Aol's Pictela Twitter manager writes, "@AOLAdvertising and Pictela have 2 units in the new IAB standard portfolio: Rising Star winners Portrait and Pushdown."
IAB's Peter Minnium does the formal intro for the new units. Roll video that assails "banner blindness" and champions telling "bigger bolder brand stories."
First up, AKQA's Sr. Art Director Paul Nowikowski shows off a unit built by Aol on the Pictela platform. I give you "The Portrait." (see example).
Next up, agency Big Spaceship shows off its implementation of Sidekick (see it). A big, big ad space opens up on the right side of a 300x600, which is on the right side of a web page.
Here's the release on the new ad units fresh off the IAB digital press.
And now the "Billboard" from the Conde Nast crew. It's a monster horizontal ad - 970x250 - that can be closed. Before it closes, you can fill it full of video, games, sofa, etc. Again, see it here - kinda.
Next, CP+B has sent Matt Walsh to show his agencies efforts with the Filmstrip format "inspired by" Microsoft Advertising. IAB says its a 300x600 ad unit with multiple panels according to the guideline's page.
AdExchanger aside: Creative is going to get more expensive to produce. The hope is this will be more than offset by the higher CPMs which the bigger screen space and better engagement. This seems good for creative agencies. Good for "bigger ideas, too." Will brand dollars move online more? Sure, why not? Getting data to tell the story of attribution and online ads benefits (or not) remains critical.
Slider (970x90) is the next unit and comes from agency BBH and head of digital development Jennifer Gavin with a unit built by MediaMind. The ad blows away the crowd .. in a silent kind of way. The media/media tech-focused crowd is in awe.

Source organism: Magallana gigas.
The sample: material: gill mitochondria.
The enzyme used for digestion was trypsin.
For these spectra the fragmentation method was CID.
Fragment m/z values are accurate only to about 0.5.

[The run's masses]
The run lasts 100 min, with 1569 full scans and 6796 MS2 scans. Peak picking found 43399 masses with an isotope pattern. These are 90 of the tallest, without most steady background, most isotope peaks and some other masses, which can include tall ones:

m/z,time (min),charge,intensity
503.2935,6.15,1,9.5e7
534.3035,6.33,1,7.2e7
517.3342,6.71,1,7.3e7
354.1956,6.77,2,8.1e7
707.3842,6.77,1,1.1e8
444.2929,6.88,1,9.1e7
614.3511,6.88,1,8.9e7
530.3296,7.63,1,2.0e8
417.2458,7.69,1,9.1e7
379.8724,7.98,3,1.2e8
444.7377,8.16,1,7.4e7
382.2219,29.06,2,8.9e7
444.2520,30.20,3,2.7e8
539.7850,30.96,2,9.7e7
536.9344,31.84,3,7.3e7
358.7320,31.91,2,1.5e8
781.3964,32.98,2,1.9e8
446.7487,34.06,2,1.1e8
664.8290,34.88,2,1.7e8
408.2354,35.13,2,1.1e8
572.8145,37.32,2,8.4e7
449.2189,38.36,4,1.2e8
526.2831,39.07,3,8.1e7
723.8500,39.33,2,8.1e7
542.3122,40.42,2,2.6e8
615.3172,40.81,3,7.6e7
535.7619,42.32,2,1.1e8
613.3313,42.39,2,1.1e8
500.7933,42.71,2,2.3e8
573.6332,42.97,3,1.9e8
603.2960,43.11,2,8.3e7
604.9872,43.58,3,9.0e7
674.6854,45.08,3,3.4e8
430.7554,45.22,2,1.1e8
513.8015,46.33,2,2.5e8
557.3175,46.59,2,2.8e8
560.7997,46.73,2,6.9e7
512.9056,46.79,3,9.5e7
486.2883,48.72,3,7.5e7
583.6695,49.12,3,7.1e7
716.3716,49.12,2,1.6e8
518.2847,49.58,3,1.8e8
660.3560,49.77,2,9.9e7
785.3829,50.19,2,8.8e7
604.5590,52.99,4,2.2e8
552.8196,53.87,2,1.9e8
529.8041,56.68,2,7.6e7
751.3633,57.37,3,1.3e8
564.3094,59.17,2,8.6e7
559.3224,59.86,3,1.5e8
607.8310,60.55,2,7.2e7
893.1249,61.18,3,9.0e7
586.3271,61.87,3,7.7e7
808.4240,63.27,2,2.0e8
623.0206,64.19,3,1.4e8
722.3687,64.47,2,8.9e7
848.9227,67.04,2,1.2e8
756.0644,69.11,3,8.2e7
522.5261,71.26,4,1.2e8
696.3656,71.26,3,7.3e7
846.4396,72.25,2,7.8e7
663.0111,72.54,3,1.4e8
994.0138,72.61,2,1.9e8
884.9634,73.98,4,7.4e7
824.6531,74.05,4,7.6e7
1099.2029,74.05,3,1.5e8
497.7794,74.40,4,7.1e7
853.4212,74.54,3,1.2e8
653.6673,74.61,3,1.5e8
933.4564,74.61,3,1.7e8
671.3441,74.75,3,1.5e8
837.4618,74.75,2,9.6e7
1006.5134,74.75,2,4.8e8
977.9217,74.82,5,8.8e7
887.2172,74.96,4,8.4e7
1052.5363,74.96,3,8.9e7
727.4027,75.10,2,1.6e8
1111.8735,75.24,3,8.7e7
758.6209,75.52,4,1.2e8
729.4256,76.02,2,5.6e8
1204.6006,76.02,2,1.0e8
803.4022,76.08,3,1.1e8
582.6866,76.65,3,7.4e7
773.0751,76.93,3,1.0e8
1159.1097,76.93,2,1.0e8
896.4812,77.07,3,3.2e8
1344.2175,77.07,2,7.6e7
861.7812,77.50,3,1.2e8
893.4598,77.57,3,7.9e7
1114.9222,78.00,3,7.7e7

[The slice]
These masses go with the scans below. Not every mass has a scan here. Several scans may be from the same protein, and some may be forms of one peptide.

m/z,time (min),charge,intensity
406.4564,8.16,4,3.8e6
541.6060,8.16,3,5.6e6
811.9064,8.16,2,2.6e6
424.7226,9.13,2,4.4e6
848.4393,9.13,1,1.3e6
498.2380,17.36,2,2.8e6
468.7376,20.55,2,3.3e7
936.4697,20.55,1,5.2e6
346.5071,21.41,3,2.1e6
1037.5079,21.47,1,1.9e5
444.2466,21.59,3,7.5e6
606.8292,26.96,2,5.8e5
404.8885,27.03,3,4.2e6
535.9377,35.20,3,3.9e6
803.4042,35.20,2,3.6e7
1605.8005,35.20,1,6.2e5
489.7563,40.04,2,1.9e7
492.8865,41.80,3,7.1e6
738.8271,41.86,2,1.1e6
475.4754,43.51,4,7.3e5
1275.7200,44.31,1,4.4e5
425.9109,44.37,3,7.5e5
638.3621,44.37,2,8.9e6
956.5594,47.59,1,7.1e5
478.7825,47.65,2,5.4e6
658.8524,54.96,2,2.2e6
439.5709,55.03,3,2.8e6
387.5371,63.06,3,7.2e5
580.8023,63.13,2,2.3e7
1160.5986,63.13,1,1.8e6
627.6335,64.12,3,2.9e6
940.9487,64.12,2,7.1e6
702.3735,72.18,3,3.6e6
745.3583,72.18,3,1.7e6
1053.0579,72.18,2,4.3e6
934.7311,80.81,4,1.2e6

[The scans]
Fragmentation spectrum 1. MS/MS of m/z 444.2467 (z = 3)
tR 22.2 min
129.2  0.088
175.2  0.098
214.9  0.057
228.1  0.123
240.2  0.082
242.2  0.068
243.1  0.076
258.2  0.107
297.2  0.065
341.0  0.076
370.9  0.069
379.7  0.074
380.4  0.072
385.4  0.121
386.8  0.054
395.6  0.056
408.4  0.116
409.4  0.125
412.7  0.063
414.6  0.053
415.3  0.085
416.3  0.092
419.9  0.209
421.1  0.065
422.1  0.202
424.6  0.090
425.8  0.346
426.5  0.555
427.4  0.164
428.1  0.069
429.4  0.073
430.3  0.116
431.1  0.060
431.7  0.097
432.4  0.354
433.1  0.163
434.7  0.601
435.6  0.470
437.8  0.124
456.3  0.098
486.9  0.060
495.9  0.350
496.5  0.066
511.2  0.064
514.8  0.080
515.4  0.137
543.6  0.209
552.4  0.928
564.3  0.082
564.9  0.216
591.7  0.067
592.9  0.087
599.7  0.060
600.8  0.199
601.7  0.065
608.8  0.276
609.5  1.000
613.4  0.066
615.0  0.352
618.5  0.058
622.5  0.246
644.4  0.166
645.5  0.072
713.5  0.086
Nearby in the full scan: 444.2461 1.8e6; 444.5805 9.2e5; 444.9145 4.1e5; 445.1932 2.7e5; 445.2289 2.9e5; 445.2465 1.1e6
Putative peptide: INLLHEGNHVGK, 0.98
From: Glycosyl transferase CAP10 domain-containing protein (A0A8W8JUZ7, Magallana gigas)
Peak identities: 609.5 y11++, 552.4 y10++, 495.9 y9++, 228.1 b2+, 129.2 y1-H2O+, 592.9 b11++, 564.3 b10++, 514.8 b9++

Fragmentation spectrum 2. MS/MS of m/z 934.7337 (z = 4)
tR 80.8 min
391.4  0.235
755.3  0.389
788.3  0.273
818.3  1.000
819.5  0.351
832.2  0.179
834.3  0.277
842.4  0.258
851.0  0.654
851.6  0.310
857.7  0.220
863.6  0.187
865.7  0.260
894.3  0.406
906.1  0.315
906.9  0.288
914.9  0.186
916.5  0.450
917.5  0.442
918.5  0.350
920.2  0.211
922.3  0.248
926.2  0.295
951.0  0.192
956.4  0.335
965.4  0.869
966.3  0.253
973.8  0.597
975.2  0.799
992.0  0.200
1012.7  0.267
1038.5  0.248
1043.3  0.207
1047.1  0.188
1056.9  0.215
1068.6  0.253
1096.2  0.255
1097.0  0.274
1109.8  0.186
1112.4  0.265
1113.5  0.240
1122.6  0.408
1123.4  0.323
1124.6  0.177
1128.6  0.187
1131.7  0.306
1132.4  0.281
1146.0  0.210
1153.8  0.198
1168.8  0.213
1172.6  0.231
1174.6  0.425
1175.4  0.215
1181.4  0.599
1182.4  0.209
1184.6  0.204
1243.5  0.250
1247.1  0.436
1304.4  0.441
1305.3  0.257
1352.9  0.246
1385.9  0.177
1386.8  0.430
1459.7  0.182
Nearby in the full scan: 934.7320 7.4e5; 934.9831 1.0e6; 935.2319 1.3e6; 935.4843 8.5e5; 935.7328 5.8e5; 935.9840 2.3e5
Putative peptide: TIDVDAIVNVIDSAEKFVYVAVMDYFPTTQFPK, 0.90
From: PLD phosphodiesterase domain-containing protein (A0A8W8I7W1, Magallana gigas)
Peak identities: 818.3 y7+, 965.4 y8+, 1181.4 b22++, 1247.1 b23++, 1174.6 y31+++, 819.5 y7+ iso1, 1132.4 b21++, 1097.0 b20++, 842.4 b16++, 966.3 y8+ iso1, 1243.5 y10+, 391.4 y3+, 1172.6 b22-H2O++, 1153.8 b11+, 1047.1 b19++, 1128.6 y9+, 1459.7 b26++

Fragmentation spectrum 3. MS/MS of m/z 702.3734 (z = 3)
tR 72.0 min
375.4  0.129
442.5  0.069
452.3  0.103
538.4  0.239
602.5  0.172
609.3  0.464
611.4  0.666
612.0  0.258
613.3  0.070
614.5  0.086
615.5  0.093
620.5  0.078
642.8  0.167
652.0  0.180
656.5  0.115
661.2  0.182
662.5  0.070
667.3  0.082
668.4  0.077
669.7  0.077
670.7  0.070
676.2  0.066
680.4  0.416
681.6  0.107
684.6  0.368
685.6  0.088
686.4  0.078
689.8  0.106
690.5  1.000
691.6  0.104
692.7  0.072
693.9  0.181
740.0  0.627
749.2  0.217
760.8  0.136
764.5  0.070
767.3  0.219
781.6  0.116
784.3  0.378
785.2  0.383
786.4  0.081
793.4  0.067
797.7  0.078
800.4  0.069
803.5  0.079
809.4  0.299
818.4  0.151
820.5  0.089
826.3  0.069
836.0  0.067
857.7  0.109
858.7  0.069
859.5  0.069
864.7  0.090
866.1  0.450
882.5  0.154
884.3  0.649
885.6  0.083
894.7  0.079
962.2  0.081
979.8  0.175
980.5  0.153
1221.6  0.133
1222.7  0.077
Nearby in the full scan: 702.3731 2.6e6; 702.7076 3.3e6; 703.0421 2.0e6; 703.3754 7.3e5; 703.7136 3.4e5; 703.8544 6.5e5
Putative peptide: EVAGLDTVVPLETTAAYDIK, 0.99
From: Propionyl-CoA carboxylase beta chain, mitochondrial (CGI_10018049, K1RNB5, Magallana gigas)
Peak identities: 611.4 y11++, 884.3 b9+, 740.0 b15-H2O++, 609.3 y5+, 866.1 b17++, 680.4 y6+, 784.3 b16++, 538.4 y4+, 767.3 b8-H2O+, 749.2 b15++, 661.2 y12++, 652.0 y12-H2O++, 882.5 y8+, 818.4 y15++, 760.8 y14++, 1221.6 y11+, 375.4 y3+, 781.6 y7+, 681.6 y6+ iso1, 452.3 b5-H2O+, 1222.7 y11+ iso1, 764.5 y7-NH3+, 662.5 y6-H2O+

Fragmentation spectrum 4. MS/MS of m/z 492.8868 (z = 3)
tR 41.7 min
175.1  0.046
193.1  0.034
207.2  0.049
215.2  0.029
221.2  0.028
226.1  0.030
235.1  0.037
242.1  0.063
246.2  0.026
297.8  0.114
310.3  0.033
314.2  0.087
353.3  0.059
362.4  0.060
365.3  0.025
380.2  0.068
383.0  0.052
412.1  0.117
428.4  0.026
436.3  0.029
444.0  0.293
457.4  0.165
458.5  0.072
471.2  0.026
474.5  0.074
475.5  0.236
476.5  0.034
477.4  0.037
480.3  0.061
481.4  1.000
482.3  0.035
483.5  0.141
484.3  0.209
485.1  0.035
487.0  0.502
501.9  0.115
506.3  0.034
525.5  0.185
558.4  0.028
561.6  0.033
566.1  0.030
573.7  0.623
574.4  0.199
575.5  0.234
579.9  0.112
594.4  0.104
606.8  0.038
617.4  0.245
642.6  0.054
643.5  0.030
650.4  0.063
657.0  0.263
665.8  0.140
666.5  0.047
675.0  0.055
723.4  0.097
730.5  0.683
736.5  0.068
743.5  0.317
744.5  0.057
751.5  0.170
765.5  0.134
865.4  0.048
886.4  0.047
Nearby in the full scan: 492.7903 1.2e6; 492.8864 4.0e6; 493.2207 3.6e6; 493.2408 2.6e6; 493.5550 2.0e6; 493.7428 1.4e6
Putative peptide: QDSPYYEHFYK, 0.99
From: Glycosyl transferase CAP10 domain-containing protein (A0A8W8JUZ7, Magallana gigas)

Finally, The Martin Agency delivers its Pushdown ad unit which is a game of the UPS guy boxing the Geico gekko. It's a crowd pleaser. UPS guy wins, Gekko sent off in UPS box.
By the way, check out the "De-listed" ad units (see down the page here).... goodbye 468x60!
Gazehawk (as seen at Y Combinator last September), Affectiva (AdExchanger Q&A) and Moat (AdExchanger Q&A) technology are featured in order to show the engagement of the new Rising Star ad units as well as show-off new engagement tech.
IPG Medialabs takes the audience through the testing of new IAB units.
- 30% improvement in visual engagement (people are finding it more)
- Rising star ads are viewed 32% longer.
- The smile factor - the new, bigger rising star ads are making people smile 33% more. Now there's a stat for all you ad haters out there. Smile a little! (Affectiva)
- Moat data shows that the Rising Stars ads had 2.4x the interaction. "universal interaction rate definition."
- Positive impact on brand metrics with Rising Stars. But for direct response, the IPG guys seemed to say that maybe it didn't work as well.
- Improved sentiment about ads with the new units.
IPG Media Labs encourages the industry to feed the creative beast and start using these new forms of creative measurement.
Rothenberg retakes the stage. And moves to presenting IAB awards.
By John Ebbert